By Sabir Valappil Thattath

 

Since the release of Enterprise Browser 1.5, I have been eager to write something about our cool new feature – Disk Caching. We have introduced disk caching functionality for webkit engines running on Windows Mobile/CE devices. This feature enables the browser to cache web resources locally on the device. This improves the page loading time and network bandwidth efficiency if user is trying to reload the same page.

 

Disk Caching Vs Memory Caching

Though Enterprise Browser supports memory caching, disk caching differs in its persistence behavior. In the case of memory caching, resources are stored in the application memory and will be lost once the instance is closed. Disk caching stores the resources into the physical memory (local file system) and makes them available even if you close and relaunch the Enterprise Browser application.

 

This enables faster loading of the pages if any pages were previously visited in the current or previous instance of the Enterprise Browser application.

 

As we are dealing with low-memory devices, there is always a concern about how much cache memory can be reserved for an application like Enterprise Browser. As we keep visiting pages, there is a good probability that memory cache can recycle its content once the upper cache limit is reached. When memory cache gets recycled, any previously visited pages look new to the browser, and it tries to fetch them from the server. This results in slower page loading and increased use of network bandwidth.

 

With Disk Cache in place, the browser first looks for the resource in the memory cache, and if not present, looks in the disk cache and finally to the server. As we have enough physical memory on the devices, we can overcome the recycling limitation of the memory caching feature.

 

It is very easy to enable disk caching. In Enterprise Browser app's config.xml file, look for the parameter:

<DiskCache  VALUE="5MB"/>

 

Enterprise Browser stores the cached resources under a directory named "cache" that is located at the installed directory. This can be easily modified by the user by setting the config.xml parameter for the path: 

<DiskCachePath  VALUE="file://%INSTALLDIR%\EnterpriseBrowser\" />

 

Resource Expiration

We know that the resource gets cached after the first fetch from the server, and on further requests, EB fetches it from the cache. How long should this resource should be treated as fresh? There is a logic behind this too. And you might have guessed, it can be controlled by the server response HEADER. One can configure the freshness of each resource using following response header:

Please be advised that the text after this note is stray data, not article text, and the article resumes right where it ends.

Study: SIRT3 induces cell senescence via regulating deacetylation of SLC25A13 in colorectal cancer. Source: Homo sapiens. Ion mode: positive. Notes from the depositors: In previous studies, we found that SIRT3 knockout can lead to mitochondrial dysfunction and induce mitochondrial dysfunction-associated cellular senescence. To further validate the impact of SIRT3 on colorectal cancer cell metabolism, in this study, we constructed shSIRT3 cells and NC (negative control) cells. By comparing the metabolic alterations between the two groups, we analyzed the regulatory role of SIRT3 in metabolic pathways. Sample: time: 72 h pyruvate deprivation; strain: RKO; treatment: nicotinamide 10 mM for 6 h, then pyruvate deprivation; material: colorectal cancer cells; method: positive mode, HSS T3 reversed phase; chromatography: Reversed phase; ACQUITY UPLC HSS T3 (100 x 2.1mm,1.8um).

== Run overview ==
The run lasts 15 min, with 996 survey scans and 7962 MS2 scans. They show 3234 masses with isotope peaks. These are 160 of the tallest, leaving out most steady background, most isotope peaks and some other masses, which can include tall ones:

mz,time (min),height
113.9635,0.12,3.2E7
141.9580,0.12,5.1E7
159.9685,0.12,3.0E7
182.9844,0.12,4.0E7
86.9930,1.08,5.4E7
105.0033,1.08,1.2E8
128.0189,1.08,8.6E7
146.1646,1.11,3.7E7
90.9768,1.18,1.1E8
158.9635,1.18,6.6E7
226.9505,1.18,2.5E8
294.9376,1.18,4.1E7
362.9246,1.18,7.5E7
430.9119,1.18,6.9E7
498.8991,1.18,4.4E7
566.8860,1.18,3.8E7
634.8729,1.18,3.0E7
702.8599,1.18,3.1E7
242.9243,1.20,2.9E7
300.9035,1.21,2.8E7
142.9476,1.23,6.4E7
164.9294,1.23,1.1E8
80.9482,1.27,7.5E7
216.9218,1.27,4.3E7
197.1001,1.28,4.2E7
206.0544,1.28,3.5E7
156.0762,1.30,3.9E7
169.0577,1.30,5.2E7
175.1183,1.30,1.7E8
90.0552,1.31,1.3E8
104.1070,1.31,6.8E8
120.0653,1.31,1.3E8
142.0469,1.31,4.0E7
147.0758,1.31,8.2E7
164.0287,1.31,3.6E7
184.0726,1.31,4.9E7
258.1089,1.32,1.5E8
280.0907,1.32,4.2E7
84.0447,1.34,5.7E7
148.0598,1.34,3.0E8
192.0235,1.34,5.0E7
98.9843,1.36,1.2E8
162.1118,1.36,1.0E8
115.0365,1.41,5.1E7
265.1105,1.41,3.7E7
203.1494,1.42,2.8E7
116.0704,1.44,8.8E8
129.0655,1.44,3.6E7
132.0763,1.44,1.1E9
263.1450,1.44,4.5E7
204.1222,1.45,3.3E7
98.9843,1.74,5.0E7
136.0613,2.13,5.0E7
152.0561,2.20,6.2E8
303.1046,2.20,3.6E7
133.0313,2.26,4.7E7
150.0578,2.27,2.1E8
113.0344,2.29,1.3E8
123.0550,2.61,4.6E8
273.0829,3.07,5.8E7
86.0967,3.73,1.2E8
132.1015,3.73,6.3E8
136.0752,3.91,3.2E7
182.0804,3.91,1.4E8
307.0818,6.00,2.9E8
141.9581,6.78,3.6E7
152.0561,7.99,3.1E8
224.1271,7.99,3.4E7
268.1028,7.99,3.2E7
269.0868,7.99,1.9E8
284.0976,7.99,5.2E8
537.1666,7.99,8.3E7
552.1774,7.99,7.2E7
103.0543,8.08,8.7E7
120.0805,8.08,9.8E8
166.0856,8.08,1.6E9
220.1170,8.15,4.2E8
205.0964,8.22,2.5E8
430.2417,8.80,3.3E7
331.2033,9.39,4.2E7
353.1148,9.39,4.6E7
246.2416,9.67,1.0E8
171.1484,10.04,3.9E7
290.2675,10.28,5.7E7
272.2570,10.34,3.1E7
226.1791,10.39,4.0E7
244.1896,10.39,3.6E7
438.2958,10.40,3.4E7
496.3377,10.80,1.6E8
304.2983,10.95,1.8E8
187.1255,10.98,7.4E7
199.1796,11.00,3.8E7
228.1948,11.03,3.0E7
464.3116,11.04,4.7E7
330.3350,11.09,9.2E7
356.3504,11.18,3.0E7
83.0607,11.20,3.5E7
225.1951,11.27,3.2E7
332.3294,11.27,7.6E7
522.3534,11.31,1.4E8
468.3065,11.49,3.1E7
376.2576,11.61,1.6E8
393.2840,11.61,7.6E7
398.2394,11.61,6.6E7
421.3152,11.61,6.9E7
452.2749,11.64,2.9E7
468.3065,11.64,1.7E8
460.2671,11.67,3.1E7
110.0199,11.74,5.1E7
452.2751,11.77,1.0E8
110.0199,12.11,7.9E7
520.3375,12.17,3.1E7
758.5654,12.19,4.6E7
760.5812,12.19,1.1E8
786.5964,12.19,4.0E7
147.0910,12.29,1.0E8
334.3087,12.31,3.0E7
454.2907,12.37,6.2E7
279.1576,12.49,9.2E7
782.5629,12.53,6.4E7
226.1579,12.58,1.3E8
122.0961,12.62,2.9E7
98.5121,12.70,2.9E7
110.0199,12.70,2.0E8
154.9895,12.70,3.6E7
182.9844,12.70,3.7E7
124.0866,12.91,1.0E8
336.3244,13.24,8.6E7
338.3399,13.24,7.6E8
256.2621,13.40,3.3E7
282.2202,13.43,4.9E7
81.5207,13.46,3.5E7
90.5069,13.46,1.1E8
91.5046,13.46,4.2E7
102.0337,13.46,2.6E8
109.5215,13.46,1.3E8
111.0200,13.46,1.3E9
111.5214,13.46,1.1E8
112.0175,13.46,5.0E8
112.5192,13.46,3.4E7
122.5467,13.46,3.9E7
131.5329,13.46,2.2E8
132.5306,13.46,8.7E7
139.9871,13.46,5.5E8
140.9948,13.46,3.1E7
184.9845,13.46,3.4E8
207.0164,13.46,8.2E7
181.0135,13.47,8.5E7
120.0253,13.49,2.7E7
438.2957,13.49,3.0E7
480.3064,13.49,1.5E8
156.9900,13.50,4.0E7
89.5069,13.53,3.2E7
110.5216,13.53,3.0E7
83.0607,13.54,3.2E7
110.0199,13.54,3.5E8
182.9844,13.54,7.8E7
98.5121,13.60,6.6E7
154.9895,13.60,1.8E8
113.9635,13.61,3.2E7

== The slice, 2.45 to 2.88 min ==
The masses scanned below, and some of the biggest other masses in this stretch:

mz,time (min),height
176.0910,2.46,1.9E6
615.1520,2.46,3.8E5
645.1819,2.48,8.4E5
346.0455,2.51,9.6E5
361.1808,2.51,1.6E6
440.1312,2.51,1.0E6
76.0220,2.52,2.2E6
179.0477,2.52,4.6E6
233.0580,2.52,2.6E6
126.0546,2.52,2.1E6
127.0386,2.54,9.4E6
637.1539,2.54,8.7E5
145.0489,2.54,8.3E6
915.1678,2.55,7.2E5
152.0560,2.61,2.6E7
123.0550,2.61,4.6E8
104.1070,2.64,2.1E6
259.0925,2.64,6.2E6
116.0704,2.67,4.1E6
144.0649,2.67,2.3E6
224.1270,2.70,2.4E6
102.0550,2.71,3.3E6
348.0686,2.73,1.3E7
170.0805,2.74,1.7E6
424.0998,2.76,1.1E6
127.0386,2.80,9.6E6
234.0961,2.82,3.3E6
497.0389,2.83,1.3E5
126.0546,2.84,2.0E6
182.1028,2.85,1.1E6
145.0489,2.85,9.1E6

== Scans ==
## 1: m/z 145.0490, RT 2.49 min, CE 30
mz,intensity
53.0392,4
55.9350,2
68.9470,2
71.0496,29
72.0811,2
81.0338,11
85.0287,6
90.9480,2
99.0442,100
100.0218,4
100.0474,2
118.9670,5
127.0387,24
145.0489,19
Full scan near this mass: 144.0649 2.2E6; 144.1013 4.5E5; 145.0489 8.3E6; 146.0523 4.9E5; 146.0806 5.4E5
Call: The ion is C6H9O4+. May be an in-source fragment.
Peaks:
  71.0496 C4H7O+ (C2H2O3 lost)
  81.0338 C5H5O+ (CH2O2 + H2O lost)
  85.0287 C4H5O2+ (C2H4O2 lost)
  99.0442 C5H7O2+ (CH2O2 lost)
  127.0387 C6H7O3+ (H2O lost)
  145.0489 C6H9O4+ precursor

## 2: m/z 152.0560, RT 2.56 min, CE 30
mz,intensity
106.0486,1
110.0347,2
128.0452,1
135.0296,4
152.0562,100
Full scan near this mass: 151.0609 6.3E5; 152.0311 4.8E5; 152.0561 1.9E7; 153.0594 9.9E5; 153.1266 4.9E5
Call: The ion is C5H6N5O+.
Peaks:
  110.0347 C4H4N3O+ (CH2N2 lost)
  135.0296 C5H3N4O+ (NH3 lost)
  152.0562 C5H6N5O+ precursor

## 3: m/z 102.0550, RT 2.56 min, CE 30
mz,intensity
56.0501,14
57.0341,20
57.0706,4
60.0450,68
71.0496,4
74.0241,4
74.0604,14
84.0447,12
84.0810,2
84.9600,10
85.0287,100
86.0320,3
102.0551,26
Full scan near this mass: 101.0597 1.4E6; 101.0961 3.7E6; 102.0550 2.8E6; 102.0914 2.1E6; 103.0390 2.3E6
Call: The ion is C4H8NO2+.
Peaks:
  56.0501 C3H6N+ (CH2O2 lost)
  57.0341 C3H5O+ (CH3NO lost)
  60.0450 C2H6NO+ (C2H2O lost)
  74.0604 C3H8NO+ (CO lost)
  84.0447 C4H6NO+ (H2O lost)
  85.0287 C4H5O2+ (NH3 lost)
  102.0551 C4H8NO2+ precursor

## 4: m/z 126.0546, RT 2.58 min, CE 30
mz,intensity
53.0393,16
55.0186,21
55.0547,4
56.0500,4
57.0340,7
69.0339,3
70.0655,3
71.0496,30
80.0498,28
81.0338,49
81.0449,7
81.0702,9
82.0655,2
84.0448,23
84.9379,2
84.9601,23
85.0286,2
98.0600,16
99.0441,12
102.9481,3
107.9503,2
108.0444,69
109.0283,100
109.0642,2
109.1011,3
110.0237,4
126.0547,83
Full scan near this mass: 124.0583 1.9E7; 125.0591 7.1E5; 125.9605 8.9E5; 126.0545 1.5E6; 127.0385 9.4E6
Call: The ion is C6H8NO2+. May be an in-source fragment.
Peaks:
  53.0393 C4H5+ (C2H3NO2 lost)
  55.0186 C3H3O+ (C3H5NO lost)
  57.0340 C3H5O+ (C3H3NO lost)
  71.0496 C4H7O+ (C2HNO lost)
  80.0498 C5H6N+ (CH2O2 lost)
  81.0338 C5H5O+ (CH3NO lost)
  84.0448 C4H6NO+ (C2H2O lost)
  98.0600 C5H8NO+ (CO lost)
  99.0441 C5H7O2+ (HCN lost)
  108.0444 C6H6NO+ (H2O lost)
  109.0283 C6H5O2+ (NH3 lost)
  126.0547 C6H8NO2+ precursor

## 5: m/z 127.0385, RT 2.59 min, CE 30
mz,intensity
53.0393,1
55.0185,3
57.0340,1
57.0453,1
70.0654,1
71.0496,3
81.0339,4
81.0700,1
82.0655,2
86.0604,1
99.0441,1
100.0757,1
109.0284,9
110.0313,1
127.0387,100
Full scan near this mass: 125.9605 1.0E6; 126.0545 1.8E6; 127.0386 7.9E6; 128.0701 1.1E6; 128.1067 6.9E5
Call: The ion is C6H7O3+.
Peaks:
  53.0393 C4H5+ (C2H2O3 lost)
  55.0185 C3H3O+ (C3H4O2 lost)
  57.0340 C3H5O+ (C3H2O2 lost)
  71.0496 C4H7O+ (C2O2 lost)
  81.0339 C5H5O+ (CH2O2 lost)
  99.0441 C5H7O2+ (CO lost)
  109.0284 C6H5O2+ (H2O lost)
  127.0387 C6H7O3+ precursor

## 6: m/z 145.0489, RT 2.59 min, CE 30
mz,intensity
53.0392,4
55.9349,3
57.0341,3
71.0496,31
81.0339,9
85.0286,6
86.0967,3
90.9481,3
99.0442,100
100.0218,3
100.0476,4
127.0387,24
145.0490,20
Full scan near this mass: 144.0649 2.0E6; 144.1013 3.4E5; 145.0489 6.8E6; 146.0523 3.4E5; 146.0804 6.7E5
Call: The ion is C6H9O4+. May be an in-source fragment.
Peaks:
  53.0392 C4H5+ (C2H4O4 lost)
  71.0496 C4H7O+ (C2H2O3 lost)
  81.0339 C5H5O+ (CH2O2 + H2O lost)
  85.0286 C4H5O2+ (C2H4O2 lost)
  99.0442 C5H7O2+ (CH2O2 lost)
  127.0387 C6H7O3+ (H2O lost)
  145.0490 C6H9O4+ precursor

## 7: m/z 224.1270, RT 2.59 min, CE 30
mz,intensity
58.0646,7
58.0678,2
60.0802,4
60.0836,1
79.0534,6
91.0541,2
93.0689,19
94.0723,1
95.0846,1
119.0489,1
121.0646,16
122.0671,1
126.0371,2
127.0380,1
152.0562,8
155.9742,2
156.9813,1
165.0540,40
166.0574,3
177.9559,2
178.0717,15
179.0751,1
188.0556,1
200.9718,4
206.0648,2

• Max-age (says how many seconds data should be treated as fresh by browser after caching)
  • Expires (the date/time after which the resource is considered stale by browser after caching)

 

Enterprise Browser stores the resource in the cache along with the expiration information received during its last fetch from the server. Whenever a resource is requested, EB looks to see whether it is available in the cache, if yes it then checks for the freshness using the header values described above. If the data is fresh, the resource gets loaded from the local cache. Otherwise EB issues an If-Modified-Since request to the server for the required resource with time and date as "last cached date."

 

The If-Modified-Since request HTTP header makes the request conditional: the server will send back the requested resource, with a 200status, only if it has been last modified after the given date. If the request has not been modified since, the response will be a 304without any body. If server returns a 304, browser loads the resource from the cache. Otherwise it loads the newly received resource from the server and it caches the same.

 

What happens if someone didn’t configure the Max-age or Expires attributes in the HTTP header response. Will it cache the resource? It depends. EB has its own logic to treat a cached resource as fresh even if the user has not configured a max-age or Expires attribute. In this case, if there is a "Last-Modified" header present, the EB uses a heuristic to calculate a freshness lifetime for the response. Below is the config.xml parameter that is used in the absence of headers described above but in the presence of a Last-Modified header:

<DiskCacheExpTimeFactor  VALUE="10" />

 

If Last-Modified time is "LMT" for a cached resource, and if the resource was cached at time "RCT," the resource is treated as fresh by the EB for a percentage of time RCT-LMT (by default EB set this to 10%).

 

DiskCacheTimeFactor = a percentage of RCT- LMT

 

In other words, at time (T), if EB needs a URL again and looks in the cache for it and has to use the DiskCacheTimeFactor, if T falls under the calculated DiskCacheTimeFactor time range, then the cached resource is used directly. Otherwise a conditional GET (If-Modified-Since) is used to determine whether or not the previous response may be reused.

 

Setting the DiskCacheTimeFactor to zero will cause the resource to be fetched from the server every time it's requested.

 

Test Result

I was validating webkit performance improvement in EB1.5 with respect to EB1.4. I created a sample app which reloads itself after four seconds. The page has three JavaScript resources: rhoapimodules, angularjs and jquery, respectively.

 

I could see around 50-60% improvement with EB1.5 in a scenario where page was cached in the previous instance.

cache_test.png

 

Sabir Valappil Thattath is a Senior Software Engineer with Zebra Technologies